Bill will advance projects that improve the health of waterways in and around America’s national parks.
BACKGROUND AND UPDATE: On October 10, Congress passed the Water Resources Development Act (WRDA), also known as the water resources bill, to advance projects that maintain and restore the nation’s waterways and water infrastructure, including several projects critical to improving the health of waterways in and around America’s national parks. For nearly 20 years, National Parks Conservation Association has supported this bill for the benefits it provides to parks across the country. With this action today, WRDA will be sent to President Trump for his signature, returning to a more regular two-year schedule that will hopefully continue in the future.
Ten percent of America’s coastline is managed by the National Park Service, including lakeshores around the Great Lakes, the kelp forests of the Channel Islands, glaciers in the coastal parks of Alaska, seashores from Cape Cod to Padre Island, and coral reefs at Virgin Islands National Park. The National Park Service also oversees thousands of miles of waterways throughout the country – from trout streams in Yellowstone to the Colorado River flowing through nine national parks like the Grand Canyon. For more than 20 years, national park visitors have consistently ranked water quality or water access as one of their top-five values when visiting national parks. The Outdoor Industry Association found that consumers spend $887 billion annually on outdoor recreation, with nearly $140 billion on kayaking, rafting, canoeing, and scuba diving and other water sports, much of which takes place in our parks.
Statement by Theresa Pierno, President and CEO for National Parks Conservation Association
“The water resources bill is critical to the overall health of our parks and the people that visit them. Park visitors value and expect clean water when going to our national parks. Many of our more than 400 national parks have rivers, lakes, and streams that flow through and around them and are impacted by activities outside their borders. This bill includes a critical reservoir project to store and deliver clean freshwater to Everglades National Park and will help reduce algae-stricken communities by as much 50 percent. The bill will also prevent invasive Asian Carp from invading the Great Lakes and surrounding national park waterways and encourages the Army Corps to promote natural features like wetlands and sand dunes to help coastal communities better withstand massive storms and floods.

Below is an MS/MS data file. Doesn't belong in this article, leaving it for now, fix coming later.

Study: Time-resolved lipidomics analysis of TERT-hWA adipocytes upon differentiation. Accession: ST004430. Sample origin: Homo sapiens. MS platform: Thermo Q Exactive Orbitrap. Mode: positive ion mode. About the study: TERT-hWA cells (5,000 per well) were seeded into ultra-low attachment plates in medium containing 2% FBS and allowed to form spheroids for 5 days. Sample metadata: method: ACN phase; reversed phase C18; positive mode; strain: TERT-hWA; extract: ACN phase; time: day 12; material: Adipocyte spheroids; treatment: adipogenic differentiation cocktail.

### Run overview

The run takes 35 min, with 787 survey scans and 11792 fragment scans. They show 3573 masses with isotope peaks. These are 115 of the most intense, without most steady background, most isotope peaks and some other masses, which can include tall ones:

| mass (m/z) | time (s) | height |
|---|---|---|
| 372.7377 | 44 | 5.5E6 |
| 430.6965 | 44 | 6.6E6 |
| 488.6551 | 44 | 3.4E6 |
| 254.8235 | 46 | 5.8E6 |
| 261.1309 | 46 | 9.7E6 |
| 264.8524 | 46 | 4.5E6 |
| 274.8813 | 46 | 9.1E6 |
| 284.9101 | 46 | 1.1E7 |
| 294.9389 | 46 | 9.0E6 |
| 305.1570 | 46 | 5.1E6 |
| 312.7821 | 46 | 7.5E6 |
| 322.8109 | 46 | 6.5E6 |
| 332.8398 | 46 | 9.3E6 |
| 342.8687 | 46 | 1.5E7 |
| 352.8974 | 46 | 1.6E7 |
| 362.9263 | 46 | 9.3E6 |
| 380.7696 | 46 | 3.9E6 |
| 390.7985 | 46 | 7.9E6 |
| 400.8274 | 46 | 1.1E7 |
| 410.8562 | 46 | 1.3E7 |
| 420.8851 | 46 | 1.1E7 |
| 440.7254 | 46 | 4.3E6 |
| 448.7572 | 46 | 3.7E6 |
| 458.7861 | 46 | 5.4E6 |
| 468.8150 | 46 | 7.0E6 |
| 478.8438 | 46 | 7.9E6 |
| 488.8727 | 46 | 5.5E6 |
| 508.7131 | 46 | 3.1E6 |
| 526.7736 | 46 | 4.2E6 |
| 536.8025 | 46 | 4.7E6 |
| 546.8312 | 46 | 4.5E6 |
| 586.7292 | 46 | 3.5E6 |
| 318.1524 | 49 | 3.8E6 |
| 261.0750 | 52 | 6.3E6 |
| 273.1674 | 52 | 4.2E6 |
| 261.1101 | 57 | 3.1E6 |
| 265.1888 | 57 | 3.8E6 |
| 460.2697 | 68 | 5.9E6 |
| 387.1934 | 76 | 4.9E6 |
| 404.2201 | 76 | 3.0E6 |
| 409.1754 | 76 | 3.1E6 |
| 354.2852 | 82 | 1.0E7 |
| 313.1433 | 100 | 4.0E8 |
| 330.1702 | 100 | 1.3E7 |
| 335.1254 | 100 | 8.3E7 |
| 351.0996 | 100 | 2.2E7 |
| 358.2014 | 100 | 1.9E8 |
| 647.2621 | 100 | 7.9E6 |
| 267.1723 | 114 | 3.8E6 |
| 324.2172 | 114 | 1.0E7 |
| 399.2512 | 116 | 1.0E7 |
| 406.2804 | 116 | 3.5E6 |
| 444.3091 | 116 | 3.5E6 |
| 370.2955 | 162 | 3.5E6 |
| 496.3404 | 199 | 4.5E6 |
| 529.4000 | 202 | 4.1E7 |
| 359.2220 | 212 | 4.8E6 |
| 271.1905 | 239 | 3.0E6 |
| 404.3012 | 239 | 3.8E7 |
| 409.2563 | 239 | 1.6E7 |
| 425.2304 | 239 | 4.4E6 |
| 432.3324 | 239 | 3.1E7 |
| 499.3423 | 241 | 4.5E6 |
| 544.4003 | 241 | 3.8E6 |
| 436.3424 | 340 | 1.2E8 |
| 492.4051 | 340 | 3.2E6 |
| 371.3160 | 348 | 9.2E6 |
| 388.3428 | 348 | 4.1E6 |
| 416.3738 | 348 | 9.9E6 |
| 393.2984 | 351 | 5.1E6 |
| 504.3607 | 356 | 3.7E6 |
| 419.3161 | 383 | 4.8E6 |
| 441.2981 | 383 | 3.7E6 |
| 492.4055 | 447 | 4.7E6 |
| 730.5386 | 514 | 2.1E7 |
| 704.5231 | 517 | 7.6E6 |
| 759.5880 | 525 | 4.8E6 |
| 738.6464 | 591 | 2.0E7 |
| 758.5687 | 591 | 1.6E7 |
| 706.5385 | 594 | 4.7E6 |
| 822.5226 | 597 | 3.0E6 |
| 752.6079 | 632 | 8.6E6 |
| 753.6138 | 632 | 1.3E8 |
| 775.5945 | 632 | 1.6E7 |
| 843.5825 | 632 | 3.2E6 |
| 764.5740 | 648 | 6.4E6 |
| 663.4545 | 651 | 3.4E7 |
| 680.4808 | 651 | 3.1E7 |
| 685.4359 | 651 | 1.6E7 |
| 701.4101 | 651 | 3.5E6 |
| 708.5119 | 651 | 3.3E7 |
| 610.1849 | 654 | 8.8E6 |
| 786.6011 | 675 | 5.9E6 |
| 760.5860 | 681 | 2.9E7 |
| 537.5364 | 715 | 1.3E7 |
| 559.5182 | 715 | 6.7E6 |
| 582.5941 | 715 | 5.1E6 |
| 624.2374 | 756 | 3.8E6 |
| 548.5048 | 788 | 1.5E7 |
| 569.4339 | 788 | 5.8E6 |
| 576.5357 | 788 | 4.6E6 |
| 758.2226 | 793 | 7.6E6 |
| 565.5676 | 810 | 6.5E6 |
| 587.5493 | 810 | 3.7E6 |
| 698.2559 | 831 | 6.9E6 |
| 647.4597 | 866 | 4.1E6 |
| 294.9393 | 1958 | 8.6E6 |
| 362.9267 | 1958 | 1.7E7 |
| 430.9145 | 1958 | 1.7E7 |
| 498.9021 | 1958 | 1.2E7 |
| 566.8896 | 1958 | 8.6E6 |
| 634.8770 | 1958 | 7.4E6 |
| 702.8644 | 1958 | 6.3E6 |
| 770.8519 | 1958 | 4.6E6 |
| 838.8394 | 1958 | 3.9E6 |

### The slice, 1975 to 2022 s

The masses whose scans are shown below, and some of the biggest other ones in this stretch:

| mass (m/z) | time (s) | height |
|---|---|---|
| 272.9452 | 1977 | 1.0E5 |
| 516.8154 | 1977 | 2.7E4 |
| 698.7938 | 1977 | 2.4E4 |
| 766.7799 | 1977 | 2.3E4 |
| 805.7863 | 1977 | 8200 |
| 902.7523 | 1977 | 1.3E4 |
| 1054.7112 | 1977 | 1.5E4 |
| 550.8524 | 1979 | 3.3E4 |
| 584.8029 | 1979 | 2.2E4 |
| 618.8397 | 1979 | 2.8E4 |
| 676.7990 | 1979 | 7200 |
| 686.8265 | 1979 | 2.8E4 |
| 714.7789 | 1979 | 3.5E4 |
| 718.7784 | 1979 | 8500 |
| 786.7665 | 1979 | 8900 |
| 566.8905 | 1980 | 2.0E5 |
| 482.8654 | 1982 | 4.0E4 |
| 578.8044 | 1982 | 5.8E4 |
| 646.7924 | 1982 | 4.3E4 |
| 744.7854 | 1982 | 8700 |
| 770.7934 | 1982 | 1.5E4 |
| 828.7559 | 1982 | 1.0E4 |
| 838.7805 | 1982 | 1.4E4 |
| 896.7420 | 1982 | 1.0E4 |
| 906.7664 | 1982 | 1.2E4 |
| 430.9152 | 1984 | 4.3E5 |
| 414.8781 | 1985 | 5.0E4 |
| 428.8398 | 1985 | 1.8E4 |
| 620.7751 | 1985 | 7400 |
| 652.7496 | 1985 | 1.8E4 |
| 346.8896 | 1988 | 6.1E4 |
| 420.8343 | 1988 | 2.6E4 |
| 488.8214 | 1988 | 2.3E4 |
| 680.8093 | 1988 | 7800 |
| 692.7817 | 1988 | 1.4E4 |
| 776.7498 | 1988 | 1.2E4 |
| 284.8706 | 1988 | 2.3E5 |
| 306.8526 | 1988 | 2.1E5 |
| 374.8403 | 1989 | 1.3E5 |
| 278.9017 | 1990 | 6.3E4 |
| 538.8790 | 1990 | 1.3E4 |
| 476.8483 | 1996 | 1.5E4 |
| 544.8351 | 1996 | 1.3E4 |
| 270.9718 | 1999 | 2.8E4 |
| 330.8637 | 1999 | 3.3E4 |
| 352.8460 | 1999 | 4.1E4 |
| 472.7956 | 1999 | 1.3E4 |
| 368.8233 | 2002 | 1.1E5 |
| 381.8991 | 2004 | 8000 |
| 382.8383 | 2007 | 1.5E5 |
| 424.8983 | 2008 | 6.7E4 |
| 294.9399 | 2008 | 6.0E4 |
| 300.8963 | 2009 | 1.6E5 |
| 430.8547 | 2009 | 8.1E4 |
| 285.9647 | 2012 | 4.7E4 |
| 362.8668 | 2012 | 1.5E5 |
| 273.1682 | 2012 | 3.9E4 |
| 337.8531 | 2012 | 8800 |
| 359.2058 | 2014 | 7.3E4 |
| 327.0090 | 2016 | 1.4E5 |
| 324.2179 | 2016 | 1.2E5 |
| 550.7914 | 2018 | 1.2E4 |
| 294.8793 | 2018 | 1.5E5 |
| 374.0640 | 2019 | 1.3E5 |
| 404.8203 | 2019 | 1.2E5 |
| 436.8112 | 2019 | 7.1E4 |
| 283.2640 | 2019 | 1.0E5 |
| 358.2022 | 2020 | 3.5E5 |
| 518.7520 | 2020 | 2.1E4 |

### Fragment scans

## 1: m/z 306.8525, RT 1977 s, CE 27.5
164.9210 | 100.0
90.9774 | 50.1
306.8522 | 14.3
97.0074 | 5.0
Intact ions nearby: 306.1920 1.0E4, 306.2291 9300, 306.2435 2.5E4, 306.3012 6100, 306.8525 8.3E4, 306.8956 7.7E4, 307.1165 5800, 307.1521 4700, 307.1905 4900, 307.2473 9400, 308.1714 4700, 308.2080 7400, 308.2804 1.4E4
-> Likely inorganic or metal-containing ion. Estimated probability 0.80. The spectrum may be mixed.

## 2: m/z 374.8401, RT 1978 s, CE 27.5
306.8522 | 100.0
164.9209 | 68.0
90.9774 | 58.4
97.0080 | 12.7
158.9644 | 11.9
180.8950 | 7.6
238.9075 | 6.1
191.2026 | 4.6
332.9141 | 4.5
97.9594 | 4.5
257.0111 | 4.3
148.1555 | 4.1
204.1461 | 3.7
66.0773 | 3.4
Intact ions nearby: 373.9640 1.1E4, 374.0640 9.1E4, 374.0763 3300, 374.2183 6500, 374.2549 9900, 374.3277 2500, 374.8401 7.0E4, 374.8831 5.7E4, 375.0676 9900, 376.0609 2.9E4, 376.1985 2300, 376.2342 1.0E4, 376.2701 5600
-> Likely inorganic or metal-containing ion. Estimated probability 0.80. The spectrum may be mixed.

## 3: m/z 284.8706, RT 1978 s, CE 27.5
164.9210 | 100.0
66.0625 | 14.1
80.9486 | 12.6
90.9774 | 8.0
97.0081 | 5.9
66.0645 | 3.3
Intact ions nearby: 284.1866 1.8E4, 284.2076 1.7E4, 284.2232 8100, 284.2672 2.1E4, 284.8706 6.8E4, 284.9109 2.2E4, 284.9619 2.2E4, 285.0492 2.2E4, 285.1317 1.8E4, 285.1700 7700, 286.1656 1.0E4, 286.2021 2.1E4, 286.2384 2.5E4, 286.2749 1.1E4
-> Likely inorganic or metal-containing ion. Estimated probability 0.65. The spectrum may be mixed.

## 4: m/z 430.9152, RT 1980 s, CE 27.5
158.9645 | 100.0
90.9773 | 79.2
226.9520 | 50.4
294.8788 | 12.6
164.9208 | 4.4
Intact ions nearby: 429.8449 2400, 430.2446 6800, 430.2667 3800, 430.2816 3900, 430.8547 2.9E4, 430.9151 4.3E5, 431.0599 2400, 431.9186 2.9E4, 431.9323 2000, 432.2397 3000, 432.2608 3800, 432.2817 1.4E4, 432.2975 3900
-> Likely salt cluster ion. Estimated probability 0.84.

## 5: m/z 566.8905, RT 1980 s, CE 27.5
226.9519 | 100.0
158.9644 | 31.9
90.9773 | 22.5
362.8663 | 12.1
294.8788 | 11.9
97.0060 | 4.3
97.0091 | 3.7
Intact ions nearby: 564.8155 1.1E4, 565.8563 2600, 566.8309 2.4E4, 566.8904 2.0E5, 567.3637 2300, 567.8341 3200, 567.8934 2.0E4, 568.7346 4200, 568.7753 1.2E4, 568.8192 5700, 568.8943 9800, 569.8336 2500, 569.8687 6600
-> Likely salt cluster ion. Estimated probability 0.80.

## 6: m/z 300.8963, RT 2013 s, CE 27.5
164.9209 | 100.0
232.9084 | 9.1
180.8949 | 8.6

“At a time when we’re seeing toxic algae plague our nation’s waterways, bipartisan support and momentum in Congress is needed now more than ever. We will continue to work to get this bill passed into law to ensure our national parks and communities have the resources they need for clean water.”
Critical national park water infrastructure projects in WRDA include:
Everglades Restoration –advances projects that will help restore America’s Everglades by sending more fresh, clean water south to the park through the construction of the desperately needed Everglades Agricultural Area Reservoir. Everglades National Park is parched for freshwater, while polluted water from Lake Okeechobee continues to inundate Florida’s coastal estuaries, causing blue-green algae blooms that are dangerous to public health, the environment and the economy. Native seagrass, wading birds, fish, and other national park species face catastrophic consequences unless Lake Okeechobee’s polluted water is treated, and clean freshwater is restored to Everglades National Park.
Great Lakes Restoration – ensures restoration and protection of the Great Lakes, the largest freshwater resource in the world that provides drinking water for 30 million Americans across eight states. WRDA supports the Great Lakes Coastal Resiliency Study to coordinate and recommend actions to manage the Great Lakes coastlines from changes due to erosion, flooding and increased agricultural runoff. It also calls on the Army Corps to complete its work on a plan to prevent Asian carp-one of the biggest threats to the Great Lakes – from invading Lake Michigan.
Hudson River Restoration – prioritizes the completion of a plan to restore Jamaica Bay in Gateway National Recreation Area in New York City. Due to years of industrialization and residential development, extensive navigation and urbanization and storms like Hurricane Sandy, there has been extensive damage to area wetlands, streams, island rookeries, shellfish beds, migratory bird habitat, which is home to threatened species like like the Piping Plover and Rufa Red Knot. WRDA calls for the Army Corps to complete its Hudson Raritan Estuary restoration plan quickly so work can begin in restoring the surrounding Jamaica Bay landscape.
About National Parks Conservation Association Since 1919, the nonpartisan National Parks Conservation Association has been the leading voice in safeguarding our national parks. NPCA and its more than 1.3 million members and supporters work together to protect and preserve our nation’s most iconic and inspirational places for future generations. For more information, visit www.npca.org.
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